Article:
The time of the “Great American Hero”, “global policeman”, “leader of the free world” is over.
The Middle East as a whole needs a comprehensive settlement, and it has to be done by those who are directly or even indirectly involved in it.
All the parties have to sit down around the same round table at the same time, as many times as necessary to find the mutual, common pint of interest, goal they can build on, rising above their mutual hatred, rejection.
Everybody has their price, priorities, they have to find the minimum “eye of the needle” overlap they can use as foundation.
Secret talks, corridor diplomacy by default is harmful, destructive, only raising resentment, inflating problems.
Leaders cannot continue acting based on personal legacies, election priorities any more.
The global, integral world demands, global and integral decision making and mutual cooperation.

Posted by ZGHerm | Report as abusive
 

This is that spoken of by the Prophet Daniel:

“And he shall confirm the covenant with many for one week: and in the midst of the week he shall cause the sacrifice and the oblation to cease, and for the overspreading of abominations he shall make it desolate, even until the consummation, and that determined shall be poured upon the desolate.” Daniel 9:27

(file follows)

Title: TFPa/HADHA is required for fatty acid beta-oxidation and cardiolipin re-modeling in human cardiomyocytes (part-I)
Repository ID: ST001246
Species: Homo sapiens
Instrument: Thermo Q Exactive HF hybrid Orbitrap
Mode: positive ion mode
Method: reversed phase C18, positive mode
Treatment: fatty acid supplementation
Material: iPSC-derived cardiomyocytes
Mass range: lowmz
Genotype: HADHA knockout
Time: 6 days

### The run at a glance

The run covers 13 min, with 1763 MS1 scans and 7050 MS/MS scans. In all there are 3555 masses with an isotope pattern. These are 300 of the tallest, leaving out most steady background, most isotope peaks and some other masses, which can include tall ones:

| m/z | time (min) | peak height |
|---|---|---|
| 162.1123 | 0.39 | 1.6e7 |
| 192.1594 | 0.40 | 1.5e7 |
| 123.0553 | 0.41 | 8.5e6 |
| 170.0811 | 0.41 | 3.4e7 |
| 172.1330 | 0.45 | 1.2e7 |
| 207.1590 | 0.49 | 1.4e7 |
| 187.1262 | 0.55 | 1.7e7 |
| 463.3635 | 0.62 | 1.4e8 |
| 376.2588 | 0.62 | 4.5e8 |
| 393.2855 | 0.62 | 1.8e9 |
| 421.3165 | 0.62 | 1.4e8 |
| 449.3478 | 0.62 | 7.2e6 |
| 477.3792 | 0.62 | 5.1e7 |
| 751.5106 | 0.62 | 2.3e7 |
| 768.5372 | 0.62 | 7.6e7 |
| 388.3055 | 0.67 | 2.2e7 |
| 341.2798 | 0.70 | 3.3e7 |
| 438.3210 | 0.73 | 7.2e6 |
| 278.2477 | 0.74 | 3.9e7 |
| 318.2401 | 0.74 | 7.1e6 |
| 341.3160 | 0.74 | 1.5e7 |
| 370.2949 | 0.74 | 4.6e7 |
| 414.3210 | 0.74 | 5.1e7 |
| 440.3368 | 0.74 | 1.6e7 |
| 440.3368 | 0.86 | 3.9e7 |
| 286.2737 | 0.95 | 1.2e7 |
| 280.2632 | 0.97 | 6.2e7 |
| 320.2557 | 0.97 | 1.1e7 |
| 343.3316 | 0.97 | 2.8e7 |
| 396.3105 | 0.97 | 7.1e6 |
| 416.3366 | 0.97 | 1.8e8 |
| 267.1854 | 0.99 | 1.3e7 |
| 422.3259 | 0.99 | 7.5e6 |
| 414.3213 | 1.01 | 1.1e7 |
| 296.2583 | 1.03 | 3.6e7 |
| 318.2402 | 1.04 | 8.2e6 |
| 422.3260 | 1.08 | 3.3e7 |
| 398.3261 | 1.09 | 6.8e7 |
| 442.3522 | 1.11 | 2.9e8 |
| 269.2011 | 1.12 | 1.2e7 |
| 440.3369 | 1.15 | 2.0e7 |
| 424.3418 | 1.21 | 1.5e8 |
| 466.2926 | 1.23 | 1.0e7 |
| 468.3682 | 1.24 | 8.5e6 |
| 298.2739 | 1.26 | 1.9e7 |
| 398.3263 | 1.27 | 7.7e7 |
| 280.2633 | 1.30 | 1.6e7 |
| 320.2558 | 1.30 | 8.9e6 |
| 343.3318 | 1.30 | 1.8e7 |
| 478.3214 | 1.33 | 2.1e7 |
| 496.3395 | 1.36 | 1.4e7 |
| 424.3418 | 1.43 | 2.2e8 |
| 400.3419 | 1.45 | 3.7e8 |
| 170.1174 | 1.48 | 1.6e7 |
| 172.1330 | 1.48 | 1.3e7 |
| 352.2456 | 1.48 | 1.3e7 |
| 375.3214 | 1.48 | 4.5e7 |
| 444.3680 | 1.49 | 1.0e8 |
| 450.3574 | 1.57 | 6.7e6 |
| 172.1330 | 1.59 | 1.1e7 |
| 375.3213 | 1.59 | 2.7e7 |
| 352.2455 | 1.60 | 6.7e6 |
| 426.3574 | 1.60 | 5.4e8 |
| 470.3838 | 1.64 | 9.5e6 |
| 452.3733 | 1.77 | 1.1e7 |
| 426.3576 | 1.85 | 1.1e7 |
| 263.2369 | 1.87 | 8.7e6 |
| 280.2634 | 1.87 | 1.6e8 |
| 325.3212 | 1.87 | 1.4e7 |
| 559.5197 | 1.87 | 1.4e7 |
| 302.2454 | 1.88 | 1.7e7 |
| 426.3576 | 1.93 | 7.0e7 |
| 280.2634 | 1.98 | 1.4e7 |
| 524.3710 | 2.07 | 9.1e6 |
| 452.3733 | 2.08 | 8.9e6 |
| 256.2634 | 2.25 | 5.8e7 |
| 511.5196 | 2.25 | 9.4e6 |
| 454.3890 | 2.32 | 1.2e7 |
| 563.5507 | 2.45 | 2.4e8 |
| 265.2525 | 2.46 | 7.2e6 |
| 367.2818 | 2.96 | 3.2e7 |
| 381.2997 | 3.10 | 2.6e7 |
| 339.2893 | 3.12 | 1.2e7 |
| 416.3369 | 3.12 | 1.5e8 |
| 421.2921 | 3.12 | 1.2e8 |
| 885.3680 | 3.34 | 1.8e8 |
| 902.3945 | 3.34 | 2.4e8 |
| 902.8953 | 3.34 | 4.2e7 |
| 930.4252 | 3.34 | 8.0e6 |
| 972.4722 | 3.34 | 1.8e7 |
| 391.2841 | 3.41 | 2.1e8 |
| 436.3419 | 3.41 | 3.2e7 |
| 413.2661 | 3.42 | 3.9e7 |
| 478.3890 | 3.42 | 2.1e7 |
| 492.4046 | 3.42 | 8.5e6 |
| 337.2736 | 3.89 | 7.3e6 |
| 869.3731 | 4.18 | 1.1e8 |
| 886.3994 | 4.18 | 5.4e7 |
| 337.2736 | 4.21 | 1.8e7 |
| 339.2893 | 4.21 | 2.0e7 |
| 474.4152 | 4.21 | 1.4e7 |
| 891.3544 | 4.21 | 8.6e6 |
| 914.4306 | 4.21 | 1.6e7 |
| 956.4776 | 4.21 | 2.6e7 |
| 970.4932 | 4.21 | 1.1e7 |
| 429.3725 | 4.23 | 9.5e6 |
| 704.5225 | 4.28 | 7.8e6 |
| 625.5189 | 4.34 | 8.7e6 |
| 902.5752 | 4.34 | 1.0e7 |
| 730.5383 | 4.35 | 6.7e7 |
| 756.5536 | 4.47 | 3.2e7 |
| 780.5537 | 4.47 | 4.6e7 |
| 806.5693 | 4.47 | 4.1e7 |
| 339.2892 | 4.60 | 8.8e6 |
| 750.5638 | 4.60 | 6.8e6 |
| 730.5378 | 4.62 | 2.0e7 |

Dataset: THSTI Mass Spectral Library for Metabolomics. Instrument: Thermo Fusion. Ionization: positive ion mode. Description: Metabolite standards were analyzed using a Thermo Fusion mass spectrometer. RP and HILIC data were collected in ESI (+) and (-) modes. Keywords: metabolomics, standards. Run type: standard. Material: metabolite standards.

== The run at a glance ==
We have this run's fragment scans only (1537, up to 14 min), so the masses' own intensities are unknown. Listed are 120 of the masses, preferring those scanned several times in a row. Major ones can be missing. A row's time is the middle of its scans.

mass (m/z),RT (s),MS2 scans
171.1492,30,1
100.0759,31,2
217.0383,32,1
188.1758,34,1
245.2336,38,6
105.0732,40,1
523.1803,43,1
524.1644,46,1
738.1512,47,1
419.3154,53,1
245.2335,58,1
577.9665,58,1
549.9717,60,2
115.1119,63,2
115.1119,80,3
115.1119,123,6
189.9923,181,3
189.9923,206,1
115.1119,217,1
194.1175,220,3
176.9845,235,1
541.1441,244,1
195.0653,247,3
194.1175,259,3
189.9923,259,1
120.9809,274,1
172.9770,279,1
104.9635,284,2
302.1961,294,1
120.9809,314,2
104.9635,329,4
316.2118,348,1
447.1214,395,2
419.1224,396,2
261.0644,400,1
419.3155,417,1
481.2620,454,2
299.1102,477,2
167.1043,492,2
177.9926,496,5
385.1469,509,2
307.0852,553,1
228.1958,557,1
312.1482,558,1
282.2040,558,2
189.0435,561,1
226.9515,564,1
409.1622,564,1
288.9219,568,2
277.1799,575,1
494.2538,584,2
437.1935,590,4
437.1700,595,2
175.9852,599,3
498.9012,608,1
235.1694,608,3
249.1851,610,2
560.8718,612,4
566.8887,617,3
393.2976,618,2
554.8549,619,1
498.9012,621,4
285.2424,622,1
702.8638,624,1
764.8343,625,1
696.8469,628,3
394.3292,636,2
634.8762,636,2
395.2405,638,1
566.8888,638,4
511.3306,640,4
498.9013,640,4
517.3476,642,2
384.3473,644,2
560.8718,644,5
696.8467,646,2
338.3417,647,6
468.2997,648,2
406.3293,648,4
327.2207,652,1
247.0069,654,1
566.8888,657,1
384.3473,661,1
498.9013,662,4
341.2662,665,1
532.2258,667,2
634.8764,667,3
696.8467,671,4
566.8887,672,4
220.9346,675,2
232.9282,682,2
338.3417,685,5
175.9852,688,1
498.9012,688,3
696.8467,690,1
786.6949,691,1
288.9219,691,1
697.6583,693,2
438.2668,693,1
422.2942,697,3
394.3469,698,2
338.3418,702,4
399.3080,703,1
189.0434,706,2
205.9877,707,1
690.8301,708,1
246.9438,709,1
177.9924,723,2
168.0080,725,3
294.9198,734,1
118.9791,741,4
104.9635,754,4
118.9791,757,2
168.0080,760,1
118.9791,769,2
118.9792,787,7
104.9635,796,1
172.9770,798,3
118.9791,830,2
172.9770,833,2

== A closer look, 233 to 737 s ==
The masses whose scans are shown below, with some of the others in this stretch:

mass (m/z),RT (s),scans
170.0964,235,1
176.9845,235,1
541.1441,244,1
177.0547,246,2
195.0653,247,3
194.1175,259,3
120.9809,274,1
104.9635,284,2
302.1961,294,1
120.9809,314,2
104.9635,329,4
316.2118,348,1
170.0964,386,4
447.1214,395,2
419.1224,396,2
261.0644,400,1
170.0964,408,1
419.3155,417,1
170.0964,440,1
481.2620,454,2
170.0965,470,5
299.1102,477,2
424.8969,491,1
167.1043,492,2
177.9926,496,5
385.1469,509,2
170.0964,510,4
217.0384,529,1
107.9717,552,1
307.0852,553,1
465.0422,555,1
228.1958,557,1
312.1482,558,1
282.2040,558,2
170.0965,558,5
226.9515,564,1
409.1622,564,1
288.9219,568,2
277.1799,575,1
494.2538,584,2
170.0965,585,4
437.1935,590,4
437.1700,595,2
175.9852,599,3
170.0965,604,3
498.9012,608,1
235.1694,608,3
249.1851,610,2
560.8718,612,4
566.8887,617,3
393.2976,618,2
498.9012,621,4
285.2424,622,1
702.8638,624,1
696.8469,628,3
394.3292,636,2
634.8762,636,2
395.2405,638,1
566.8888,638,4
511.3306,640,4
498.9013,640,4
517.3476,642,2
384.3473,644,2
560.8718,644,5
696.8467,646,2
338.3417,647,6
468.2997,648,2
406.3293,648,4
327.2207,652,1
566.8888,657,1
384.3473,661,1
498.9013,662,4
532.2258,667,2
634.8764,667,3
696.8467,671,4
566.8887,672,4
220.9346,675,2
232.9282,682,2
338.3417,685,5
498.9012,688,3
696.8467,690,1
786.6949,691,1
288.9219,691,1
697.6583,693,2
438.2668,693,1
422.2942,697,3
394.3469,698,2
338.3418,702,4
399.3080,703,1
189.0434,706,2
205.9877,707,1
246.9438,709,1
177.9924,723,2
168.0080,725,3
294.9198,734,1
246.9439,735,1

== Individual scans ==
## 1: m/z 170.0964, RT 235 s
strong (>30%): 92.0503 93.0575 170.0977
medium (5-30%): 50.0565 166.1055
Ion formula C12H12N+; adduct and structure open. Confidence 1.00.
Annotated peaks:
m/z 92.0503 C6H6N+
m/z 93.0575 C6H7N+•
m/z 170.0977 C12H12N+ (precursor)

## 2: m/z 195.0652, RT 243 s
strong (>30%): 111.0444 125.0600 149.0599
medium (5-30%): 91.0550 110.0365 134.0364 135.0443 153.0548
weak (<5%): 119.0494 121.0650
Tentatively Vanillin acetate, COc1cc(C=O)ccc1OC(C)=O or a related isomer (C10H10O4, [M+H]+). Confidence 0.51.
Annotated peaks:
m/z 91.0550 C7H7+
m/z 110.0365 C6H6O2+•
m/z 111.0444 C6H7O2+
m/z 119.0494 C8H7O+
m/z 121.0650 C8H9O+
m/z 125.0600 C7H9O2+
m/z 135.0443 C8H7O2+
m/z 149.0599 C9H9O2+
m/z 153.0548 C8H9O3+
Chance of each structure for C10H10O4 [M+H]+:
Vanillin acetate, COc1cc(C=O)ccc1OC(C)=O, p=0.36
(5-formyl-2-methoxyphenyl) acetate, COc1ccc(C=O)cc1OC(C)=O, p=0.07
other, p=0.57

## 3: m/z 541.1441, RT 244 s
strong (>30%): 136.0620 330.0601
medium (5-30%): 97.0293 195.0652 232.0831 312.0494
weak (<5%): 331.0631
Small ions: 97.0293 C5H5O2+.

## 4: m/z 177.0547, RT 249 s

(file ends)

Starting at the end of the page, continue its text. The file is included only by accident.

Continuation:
Posted by amos033 | Report as abusive
 

We in America – founded by mostly immigrants – can never bring peaceful solutions to those rooted in tradition and dirt. Our minds are more open and naive – thinking others in the world can find peaceful solutions by talk.

The Middle East is a boiling fester of religion, entitlement and revenge. Best lest them settle things their own way – with violence and blood letting.

Posted by Butch_from_PA | Report as abusive
 

I personally felt that Kerry could not achieve anything there — and I am right. It is “kicking the can down the road” just like they (both houses) have been doing for my lifetime.
I was duped by Obama, wanted only three things
that Obama himself promised and did not deliver; end the wars, health care for $90 a month, and re-adjust the economy (meaning house prices reverting back to 2002 pricing)by slapping the banks.
—NONE of this happened.
It’s the same thing the judges are doing now in the courts — caving to the lying banks and kicking Americans out of their homes.
I hope the current government officials realize that 40 million American former home-owners will vote differently next time.

Posted by BillinSavannah | Report as abusive
 

Now we have Biden “concentrating” on Asia – heaven help us! And Asia!!!!!

Posted by AZreb | Report as abusive